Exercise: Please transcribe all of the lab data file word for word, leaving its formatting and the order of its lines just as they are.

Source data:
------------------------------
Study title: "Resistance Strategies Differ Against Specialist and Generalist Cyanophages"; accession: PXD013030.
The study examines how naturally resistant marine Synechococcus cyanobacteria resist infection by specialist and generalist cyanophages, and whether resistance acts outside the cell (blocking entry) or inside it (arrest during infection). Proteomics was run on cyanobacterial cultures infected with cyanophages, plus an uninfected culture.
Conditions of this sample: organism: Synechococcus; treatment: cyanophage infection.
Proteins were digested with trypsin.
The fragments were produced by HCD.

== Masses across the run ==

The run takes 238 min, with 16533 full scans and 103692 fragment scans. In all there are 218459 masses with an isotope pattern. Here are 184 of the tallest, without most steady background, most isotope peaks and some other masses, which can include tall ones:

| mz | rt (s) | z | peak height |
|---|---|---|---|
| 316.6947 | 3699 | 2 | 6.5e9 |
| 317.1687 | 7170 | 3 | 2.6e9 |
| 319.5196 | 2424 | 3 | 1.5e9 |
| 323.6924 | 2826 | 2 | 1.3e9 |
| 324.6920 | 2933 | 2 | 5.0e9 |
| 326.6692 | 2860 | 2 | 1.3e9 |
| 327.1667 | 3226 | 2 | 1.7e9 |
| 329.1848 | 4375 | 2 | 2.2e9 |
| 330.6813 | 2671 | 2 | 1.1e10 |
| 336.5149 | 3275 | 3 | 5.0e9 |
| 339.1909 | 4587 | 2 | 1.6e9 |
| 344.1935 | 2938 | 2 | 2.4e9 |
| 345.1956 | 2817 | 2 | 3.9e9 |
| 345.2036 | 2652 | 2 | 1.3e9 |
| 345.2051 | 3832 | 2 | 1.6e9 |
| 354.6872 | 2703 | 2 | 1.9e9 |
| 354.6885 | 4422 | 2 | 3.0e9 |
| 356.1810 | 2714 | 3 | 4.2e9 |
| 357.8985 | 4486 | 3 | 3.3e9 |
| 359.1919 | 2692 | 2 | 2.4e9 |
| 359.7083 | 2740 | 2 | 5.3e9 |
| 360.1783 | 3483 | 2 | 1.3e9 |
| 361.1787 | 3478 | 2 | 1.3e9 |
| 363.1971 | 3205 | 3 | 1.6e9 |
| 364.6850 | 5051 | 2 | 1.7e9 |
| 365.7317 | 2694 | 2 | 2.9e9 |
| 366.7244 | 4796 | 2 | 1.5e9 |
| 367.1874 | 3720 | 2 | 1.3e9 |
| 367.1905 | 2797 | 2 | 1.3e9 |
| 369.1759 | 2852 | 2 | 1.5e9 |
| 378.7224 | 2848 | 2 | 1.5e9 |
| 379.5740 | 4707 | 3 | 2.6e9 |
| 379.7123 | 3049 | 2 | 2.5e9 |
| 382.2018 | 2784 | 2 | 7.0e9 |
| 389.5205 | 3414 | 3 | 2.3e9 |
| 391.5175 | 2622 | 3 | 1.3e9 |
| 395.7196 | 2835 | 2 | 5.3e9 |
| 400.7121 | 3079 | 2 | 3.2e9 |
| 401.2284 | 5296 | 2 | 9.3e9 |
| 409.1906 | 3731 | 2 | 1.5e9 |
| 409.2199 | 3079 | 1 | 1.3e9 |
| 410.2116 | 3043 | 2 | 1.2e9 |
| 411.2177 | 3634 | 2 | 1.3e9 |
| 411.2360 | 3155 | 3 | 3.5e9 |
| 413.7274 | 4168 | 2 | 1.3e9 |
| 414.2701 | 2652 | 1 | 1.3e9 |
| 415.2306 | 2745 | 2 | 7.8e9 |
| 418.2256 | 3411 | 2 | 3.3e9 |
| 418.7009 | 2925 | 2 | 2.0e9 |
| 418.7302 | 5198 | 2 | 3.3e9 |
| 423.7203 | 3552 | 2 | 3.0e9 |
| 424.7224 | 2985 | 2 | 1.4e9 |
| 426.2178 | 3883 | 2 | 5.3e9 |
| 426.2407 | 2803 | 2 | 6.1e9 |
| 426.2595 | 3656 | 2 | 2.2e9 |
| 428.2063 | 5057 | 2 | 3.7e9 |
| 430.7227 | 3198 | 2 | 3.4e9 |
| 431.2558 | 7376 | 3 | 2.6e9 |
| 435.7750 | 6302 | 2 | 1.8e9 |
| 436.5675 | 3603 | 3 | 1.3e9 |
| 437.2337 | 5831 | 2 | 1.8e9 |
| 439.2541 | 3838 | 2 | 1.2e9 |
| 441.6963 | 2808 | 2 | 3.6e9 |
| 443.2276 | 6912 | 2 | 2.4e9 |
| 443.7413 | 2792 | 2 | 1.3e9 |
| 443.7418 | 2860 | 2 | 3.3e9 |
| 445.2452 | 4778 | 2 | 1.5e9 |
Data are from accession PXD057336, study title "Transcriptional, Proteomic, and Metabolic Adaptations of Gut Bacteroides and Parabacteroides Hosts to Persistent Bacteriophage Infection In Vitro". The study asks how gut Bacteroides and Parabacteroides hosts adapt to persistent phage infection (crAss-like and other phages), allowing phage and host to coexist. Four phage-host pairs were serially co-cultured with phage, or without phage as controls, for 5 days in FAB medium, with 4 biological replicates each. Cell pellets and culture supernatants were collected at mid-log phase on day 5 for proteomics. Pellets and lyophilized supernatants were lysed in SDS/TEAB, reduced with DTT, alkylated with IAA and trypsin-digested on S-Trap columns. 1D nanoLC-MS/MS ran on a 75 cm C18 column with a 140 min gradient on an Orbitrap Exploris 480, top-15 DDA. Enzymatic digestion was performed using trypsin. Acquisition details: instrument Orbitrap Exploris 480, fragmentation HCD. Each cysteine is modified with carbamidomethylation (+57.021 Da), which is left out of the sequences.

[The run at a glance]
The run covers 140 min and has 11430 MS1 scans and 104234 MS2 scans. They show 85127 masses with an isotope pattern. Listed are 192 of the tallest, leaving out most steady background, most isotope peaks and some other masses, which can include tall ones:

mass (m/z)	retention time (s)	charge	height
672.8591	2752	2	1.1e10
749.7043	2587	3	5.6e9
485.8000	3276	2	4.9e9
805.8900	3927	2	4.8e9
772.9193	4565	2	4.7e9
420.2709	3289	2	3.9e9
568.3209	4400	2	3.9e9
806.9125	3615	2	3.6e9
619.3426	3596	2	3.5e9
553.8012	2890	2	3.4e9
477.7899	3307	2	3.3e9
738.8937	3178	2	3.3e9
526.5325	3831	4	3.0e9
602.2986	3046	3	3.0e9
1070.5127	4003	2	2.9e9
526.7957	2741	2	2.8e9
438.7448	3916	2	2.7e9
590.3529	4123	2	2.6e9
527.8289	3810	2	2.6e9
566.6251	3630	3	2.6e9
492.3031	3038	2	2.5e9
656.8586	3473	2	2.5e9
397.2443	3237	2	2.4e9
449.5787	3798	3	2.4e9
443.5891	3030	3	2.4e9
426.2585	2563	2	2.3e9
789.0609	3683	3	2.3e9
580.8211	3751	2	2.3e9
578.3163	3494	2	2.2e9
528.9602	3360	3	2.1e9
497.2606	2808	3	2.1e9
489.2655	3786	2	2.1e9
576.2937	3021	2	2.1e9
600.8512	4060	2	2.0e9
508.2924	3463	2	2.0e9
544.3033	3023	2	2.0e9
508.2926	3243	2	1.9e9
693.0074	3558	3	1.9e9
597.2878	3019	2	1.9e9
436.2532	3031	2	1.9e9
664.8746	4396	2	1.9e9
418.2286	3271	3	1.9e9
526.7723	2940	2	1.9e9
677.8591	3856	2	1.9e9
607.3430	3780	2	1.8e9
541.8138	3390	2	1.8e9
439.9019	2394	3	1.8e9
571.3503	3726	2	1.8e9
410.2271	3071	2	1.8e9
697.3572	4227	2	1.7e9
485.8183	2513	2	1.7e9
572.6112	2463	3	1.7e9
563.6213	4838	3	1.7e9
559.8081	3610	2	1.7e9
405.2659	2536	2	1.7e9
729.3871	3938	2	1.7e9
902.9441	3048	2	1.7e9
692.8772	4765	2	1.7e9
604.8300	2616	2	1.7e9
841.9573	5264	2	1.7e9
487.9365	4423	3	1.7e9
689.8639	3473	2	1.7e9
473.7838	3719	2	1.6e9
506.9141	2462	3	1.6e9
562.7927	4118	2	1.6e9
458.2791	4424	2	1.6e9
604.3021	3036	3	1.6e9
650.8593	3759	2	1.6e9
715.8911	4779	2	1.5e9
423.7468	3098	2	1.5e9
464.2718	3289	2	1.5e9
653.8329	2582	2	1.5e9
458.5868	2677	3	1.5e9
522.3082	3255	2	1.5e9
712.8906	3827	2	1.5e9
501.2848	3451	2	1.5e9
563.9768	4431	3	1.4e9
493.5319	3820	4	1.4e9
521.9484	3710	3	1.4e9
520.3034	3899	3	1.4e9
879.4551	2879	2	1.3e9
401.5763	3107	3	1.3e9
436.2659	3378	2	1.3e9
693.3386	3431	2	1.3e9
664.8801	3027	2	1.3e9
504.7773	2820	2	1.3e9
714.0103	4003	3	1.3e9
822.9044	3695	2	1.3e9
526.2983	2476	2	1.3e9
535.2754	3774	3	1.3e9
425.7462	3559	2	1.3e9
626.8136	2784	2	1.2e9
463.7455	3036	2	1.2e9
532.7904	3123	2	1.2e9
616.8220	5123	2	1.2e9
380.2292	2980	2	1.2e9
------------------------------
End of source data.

Study title: "Resistance Strategies Differ Against Specialist and Generalist Cyanophages"; accession: PXD013030.
The study examines how naturally resistant marine Synechococcus cyanobacteria resist infection by specialist and generalist cyanophages, and whether resistance acts outside the cell (blocking entry) or inside it (arrest during infection). Proteomics was run on cyanobacterial cultures infected with cyanophages, plus an uninfected culture.
Conditions of this sample: organism: Synechococcus; treatment: cyanophage infection.
Proteins were digested with trypsin.
The fragments were produced by HCD.

== Masses across the run ==

The run takes 238 min, with 16533 full scans and 103692 fragment scans. In all there are 218459 masses with an isotope pattern. Here are 184 of the tallest, without most steady background, most isotope peaks and some other masses, which can include tall ones:

| mz | rt (s) | z | peak height |
|---|---|---|---|
| 316.6947 | 3699 | 2 | 6.5e9 |
| 317.1687 | 7170 | 3 | 2.6e9 |
| 319.5196 | 2424 | 3 | 1.5e9 |
| 323.6924 | 2826 | 2 | 1.3e9 |
| 324.6920 | 2933 | 2 | 5.0e9 |
| 326.6692 | 2860 | 2 | 1.3e9 |
| 327.1667 | 3226 | 2 | 1.7e9 |
| 329.1848 | 4375 | 2 | 2.2e9 |
| 330.6813 | 2671 | 2 | 1.1e10 |
| 336.5149 | 3275 | 3 | 5.0e9 |
| 339.1909 | 4587 | 2 | 1.6e9 |
| 344.1935 | 2938 | 2 | 2.4e9 |
| 345.1956 | 2817 | 2 | 3.9e9 |
| 345.2036 | 2652 | 2 | 1.3e9 |
| 345.2051 | 3832 | 2 | 1.6e9 |
| 354.6872 | 2703 | 2 | 1.9e9 |
| 354.6885 | 4422 | 2 | 3.0e9 |
| 356.1810 | 2714 | 3 | 4.2e9 |
| 357.8985 | 4486 | 3 | 3.3e9 |
| 359.1919 | 2692 | 2 | 2.4e9 |
| 359.7083 | 2740 | 2 | 5.3e9 |
| 360.1783 | 3483 | 2 | 1.3e9 |
| 361.1787 | 3478 | 2 | 1.3e9 |
| 363.1971 | 3205 | 3 | 1.6e9 |
| 364.6850 | 5051 | 2 | 1.7e9 |
| 365.7317 | 2694 | 2 | 2.9e9 |
| 366.7244 | 4796 | 2 | 1.5e9 |
| 367.1874 | 3720 | 2 | 1.3e9 |
| 367.1905 | 2797 | 2 | 1.3e9 |
| 369.1759 | 2852 | 2 | 1.5e9 |
| 378.7224 | 2848 | 2 | 1.5e9 |
| 379.5740 | 4707 | 3 | 2.6e9 |
| 379.7123 | 3049 | 2 | 2.5e9 |
| 382.2018 | 2784 | 2 | 7.0e9 |
| 389.5205 | 3414 | 3 | 2.3e9 |
| 391.5175 | 2622 | 3 | 1.3e9 |
| 395.7196 | 2835 | 2 | 5.3e9 |
| 400.7121 | 3079 | 2 | 3.2e9 |
| 401.2284 | 5296 | 2 | 9.3e9 |
| 409.1906 | 3731 | 2 | 1.5e9 |
| 409.2199 | 3079 | 1 | 1.3e9 |
| 410.2116 | 3043 | 2 | 1.2e9 |
| 411.2177 | 3634 | 2 | 1.3e9 |
| 411.2360 | 3155 | 3 | 3.5e9 |
| 413.7274 | 4168 | 2 | 1.3e9 |
| 414.2701 | 2652 | 1 | 1.3e9 |
| 415.2306 | 2745 | 2 | 7.8e9 |
| 418.2256 | 3411 | 2 | 3.3e9 |
| 418.7009 | 2925 | 2 | 2.0e9 |
| 418.7302 | 5198 | 2 | 3.3e9 |
| 423.7203 | 3552 | 2 | 3.0e9 |
| 424.7224 | 2985 | 2 | 1.4e9 |
| 426.2178 | 3883 | 2 | 5.3e9 |
| 426.2407 | 2803 | 2 | 6.1e9 |
| 426.2595 | 3656 | 2 | 2.2e9 |
| 428.2063 | 5057 | 2 | 3.7e9 |
| 430.7227 | 3198 | 2 | 3.4e9 |
| 431.2558 | 7376 | 3 | 2.6e9 |
| 435.7750 | 6302 | 2 | 1.8e9 |
| 436.5675 | 3603 | 3 | 1.3e9 |
| 437.2337 | 5831 | 2 | 1.8e9 |
| 439.2541 | 3838 | 2 | 1.2e9 |
| 441.6963 | 2808 | 2 | 3.6e9 |
| 443.2276 | 6912 | 2 | 2.4e9 |
| 443.7413 | 2792 | 2 | 1.3e9 |
| 443.7418 | 2860 | 2 | 3.3e9 |
| 445.2452 | 4778 | 2 | 1.5e9 |
Data are from accession PXD057336, study title "Transcriptional, Proteomic, and Metabolic Adaptations of Gut Bacteroides and Parabacteroides Hosts to Persistent Bacteriophage Infection In Vitro". The study asks how gut Bacteroides and Parabacteroides hosts adapt to persistent phage infection (crAss-like and other phages), allowing phage and host to coexist. Four phage-host pairs were serially co-cultured with phage, or without phage as controls, for 5 days in FAB medium, with 4 biological replicates each. Cell pellets and culture supernatants were collected at mid-log phase on day 5 for proteomics. Pellets and lyophilized supernatants were lysed in SDS/TEAB, reduced with DTT, alkylated with IAA and trypsin-digested on S-Trap columns. 1D nanoLC-MS/MS ran on a 75 cm C18 column with a 140 min gradient on an Orbitrap Exploris 480, top-15 DDA. Enzymatic digestion was performed using trypsin. Acquisition details: instrument Orbitrap Exploris 480, fragmentation HCD. Each cysteine is modified with carbamidomethylation (+57.021 Da), which is left out of the sequences.

[The run at a glance]
The run covers 140 min and has 11430 MS1 scans and 104234 MS2 scans. They show 85127 masses with an isotope pattern. Listed are 192 of the tallest, leaving out most steady background, most isotope peaks and some other masses, which can include tall ones:

mass (m/z)	retention time (s)	charge	height
672.8591	2752	2	1.1e10
749.7043	2587	3	5.6e9
485.8000	3276	2	4.9e9
805.8900	3927	2	4.8e9
772.9193	4565	2	4.7e9
420.2709	3289	2	3.9e9
568.3209	4400	2	3.9e9
806.9125	3615	2	3.6e9
619.3426	3596	2	3.5e9
553.8012	2890	2	3.4e9
477.7899	3307	2	3.3e9
738.8937	3178	2	3.3e9
526.5325	3831	4	3.0e9
602.2986	3046	3	3.0e9
1070.5127	4003	2	2.9e9
526.7957	2741	2	2.8e9
438.7448	3916	2	2.7e9
590.3529	4123	2	2.6e9
527.8289	3810	2	2.6e9
566.6251	3630	3	2.6e9
492.3031	3038	2	2.5e9
656.8586	3473	2	2.5e9
397.2443	3237	2	2.4e9
449.5787	3798	3	2.4e9
443.5891	3030	3	2.4e9
426.2585	2563	2	2.3e9
789.0609	3683	3	2.3e9
580.8211	3751	2	2.3e9
578.3163	3494	2	2.2e9
528.9602	3360	3	2.1e9
497.2606	2808	3	2.1e9
489.2655	3786	2	2.1e9
576.2937	3021	2	2.1e9
600.8512	4060	2	2.0e9
508.2924	3463	2	2.0e9
544.3033	3023	2	2.0e9
508.2926	3243	2	1.9e9
693.0074	3558	3	1.9e9
597.2878	3019	2	1.9e9
436.2532	3031	2	1.9e9
664.8746	4396	2	1.9e9
418.2286	3271	3	1.9e9
526.7723	2940	2	1.9e9
677.8591	3856	2	1.9e9
607.3430	3780	2	1.8e9
541.8138	3390	2	1.8e9
439.9019	2394	3	1.8e9
571.3503	3726	2	1.8e9
410.2271	3071	2	1.8e9
697.3572	4227	2	1.7e9
485.8183	2513	2	1.7e9
572.6112	2463	3	1.7e9
563.6213	4838	3	1.7e9
559.8081	3610	2	1.7e9
405.2659	2536	2	1.7e9
729.3871	3938	2	1.7e9
902.9441	3048	2	1.7e9
692.8772	4765	2	1.7e9
604.8300	2616	2	1.7e9
841.9573	5264	2	1.7e9
487.9365	4423	3	1.7e9
689.8639	3473	2	1.7e9
473.7838	3719	2	1.6e9
506.9141	2462	3	1.6e9
562.7927	4118	2	1.6e9
458.2791	4424	2	1.6e9
604.3021	3036	3	1.6e9
650.8593	3759	2	1.6e9
715.8911	4779	2	1.5e9
423.7468	3098	2	1.5e9
464.2718	3289	2	1.5e9
653.8329	2582	2	1.5e9
458.5868	2677	3	1.5e9
522.3082	3255	2	1.5e9
712.8906	3827	2	1.5e9
501.2848	3451	2	1.5e9
563.9768	4431	3	1.4e9
493.5319	3820	4	1.4e9
521.9484	3710	3	1.4e9
520.3034	3899	3	1.4e9
879.4551	2879	2	1.3e9
401.5763	3107	3	1.3e9
436.2659	3378	2	1.3e9
693.3386	3431	2	1.3e9
664.8801	3027	2	1.3e9
504.7773	2820	2	1.3e9
714.0103	4003	3	1.3e9
822.9044	3695	2	1.3e9
526.2983	2476	2	1.3e9
535.2754	3774	3	1.3e9
425.7462	3559	2	1.3e9
626.8136	2784	2	1.2e9
463.7455	3036	2	1.2e9
532.7904	3123	2	1.2e9
616.8220	5123	2	1.2e9
380.2292	2980	2	1.2e9